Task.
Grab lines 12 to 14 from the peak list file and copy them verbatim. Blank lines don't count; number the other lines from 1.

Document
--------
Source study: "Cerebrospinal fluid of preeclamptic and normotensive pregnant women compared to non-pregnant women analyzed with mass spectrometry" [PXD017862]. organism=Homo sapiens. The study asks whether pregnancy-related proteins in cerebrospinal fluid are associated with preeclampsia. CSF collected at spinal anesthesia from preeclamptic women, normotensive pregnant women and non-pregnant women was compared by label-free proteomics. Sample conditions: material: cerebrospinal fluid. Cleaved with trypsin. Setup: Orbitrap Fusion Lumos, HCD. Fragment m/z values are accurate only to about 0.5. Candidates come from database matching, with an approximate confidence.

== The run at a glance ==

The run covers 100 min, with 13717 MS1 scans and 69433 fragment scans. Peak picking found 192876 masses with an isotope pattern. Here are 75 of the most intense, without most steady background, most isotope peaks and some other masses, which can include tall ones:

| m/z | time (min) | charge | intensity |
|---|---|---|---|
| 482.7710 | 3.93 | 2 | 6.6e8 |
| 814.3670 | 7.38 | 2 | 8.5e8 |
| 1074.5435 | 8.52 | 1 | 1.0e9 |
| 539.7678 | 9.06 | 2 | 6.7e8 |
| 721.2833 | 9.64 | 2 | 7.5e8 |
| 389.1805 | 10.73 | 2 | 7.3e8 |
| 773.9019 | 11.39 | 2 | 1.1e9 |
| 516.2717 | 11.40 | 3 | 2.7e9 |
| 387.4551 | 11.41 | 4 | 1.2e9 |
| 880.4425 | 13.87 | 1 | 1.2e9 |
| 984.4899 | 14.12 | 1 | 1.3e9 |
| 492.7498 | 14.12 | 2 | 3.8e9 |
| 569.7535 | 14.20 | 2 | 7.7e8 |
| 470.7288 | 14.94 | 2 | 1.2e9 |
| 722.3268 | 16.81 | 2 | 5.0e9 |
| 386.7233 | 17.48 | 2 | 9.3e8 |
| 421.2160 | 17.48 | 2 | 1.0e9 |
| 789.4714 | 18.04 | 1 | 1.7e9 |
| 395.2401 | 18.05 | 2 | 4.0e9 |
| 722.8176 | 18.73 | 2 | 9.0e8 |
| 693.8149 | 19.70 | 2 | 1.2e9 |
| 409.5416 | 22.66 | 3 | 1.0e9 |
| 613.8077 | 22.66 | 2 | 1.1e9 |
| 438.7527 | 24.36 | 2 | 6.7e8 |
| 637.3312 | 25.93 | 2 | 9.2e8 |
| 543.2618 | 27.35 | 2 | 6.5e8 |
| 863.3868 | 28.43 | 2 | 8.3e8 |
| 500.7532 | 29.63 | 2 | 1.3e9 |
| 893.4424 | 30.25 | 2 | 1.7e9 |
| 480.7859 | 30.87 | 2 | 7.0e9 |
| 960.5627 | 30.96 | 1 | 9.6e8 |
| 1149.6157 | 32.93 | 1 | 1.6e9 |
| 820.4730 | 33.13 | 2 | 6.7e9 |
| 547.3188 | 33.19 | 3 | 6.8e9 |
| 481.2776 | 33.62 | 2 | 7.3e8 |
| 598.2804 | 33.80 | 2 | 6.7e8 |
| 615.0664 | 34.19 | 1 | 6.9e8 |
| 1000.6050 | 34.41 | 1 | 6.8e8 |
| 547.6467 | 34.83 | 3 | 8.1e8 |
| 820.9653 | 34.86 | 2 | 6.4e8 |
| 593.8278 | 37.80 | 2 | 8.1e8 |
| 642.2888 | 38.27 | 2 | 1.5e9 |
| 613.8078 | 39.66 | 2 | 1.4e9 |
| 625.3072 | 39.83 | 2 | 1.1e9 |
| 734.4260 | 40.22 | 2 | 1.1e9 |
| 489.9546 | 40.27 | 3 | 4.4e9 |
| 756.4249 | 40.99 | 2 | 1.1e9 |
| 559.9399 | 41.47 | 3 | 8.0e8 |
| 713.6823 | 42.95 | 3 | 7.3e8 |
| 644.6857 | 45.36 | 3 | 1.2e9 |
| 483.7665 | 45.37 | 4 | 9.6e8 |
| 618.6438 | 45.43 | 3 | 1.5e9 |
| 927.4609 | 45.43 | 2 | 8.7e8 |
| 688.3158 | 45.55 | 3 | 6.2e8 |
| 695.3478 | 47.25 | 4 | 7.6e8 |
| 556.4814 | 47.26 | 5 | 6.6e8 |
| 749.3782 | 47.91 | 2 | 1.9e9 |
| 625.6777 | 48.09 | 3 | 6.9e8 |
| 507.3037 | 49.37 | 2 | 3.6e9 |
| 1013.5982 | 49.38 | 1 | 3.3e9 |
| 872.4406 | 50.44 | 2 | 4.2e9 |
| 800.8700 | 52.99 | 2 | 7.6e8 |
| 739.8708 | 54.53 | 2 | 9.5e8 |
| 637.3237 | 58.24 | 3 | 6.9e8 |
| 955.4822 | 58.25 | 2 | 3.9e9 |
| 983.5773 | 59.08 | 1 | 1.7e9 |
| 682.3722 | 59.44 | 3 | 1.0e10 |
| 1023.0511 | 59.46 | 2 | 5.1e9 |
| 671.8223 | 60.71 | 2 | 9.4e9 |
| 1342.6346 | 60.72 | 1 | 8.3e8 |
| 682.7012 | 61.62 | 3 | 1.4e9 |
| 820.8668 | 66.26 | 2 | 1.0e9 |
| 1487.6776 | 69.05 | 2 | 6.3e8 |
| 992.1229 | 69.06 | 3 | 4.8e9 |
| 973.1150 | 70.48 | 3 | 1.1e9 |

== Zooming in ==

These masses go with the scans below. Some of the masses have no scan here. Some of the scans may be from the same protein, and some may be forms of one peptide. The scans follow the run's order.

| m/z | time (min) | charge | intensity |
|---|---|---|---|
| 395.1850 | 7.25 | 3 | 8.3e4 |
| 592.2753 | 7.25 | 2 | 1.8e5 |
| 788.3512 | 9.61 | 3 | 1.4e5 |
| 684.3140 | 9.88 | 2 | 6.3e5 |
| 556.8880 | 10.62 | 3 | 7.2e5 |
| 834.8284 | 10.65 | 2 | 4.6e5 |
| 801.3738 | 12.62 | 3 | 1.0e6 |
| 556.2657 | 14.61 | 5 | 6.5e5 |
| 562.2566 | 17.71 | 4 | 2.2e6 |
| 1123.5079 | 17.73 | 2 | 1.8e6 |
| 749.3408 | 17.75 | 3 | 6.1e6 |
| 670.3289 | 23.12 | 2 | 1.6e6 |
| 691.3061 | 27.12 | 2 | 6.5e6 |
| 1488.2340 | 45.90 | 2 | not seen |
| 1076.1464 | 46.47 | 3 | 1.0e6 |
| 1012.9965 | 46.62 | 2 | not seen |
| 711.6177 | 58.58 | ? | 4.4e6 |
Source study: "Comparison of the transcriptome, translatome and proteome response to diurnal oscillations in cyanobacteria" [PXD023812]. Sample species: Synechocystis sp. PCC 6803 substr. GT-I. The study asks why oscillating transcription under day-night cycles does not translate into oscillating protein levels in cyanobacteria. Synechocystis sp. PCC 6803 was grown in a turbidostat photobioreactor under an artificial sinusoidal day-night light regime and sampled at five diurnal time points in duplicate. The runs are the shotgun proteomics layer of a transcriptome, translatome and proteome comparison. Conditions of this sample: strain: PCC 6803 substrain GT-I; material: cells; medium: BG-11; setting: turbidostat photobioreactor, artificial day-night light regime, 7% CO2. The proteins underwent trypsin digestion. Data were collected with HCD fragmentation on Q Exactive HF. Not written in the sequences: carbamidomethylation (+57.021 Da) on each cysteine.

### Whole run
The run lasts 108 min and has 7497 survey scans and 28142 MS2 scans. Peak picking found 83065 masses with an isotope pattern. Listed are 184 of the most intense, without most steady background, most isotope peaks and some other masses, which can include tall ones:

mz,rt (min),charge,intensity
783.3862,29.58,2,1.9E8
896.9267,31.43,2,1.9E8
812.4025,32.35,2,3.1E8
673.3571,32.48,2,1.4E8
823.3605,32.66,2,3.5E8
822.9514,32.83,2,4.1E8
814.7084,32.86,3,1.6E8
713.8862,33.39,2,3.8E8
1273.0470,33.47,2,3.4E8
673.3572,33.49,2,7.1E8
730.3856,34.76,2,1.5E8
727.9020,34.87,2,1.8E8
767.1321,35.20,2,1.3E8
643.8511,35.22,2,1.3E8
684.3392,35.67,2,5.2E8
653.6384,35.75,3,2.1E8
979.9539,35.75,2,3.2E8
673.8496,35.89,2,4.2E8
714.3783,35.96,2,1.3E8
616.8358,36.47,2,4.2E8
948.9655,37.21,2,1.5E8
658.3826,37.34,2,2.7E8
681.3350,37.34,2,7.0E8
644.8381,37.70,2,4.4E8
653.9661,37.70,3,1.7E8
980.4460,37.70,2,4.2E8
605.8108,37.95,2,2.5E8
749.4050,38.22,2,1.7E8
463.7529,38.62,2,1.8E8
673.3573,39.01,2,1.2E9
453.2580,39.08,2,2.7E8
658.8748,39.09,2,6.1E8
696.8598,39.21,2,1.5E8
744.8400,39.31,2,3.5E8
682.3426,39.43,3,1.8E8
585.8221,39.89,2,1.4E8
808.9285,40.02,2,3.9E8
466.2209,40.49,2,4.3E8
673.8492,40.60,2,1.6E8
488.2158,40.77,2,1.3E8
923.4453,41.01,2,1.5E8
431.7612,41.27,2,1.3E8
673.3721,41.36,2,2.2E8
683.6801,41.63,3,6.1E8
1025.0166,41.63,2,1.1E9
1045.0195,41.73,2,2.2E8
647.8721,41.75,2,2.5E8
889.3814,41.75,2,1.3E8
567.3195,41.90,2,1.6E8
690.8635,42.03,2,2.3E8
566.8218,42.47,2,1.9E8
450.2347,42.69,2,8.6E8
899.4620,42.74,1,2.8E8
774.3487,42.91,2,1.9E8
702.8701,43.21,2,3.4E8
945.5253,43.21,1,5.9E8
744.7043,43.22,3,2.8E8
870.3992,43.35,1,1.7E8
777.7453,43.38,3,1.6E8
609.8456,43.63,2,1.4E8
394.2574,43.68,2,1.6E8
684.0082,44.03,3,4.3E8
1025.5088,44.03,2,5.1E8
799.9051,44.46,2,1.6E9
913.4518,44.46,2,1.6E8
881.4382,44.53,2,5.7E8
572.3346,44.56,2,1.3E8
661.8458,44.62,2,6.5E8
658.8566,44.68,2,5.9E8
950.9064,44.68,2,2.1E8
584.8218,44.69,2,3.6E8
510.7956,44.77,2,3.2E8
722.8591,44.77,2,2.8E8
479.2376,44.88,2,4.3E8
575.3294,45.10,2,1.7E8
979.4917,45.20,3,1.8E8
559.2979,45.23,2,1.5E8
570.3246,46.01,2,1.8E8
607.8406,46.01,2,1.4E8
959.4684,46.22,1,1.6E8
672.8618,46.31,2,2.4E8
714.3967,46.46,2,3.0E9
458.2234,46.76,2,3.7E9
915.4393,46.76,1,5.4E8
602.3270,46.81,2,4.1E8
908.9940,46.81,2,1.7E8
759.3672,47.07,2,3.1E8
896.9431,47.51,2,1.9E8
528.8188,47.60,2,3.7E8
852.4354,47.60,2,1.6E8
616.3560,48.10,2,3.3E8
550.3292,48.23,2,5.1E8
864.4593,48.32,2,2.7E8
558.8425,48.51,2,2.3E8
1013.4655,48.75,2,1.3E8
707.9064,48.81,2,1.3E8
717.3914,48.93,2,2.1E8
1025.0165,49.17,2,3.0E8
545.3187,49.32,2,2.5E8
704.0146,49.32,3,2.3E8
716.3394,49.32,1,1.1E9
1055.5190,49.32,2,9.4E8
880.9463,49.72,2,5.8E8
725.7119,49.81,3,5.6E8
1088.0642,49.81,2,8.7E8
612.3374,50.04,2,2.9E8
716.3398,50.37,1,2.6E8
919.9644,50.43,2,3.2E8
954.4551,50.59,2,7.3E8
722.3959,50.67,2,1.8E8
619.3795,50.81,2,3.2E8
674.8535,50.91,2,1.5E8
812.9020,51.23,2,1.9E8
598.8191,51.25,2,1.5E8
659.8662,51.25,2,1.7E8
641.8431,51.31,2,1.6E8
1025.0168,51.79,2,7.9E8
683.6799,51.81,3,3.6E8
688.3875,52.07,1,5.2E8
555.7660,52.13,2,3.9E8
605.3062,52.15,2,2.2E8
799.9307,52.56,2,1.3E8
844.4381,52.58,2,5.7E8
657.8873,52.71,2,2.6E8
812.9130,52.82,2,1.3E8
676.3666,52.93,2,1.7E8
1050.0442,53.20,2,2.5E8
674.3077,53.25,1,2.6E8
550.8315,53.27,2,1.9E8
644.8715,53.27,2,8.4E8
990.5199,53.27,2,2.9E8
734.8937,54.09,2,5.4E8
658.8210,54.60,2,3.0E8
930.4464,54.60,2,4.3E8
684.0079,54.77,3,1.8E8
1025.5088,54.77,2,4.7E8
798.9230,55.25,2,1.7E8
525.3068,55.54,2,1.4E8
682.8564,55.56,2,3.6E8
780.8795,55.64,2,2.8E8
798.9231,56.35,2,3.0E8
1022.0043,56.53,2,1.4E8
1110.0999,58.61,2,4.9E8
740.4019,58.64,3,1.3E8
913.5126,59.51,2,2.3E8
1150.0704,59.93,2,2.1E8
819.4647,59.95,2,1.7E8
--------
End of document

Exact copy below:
| 773.9019 | 11.39 | 2 | 1.1e9 |
| 516.2717 | 11.40 | 3 | 2.7e9 |
| 387.4551 | 11.41 | 4 | 1.2e9 |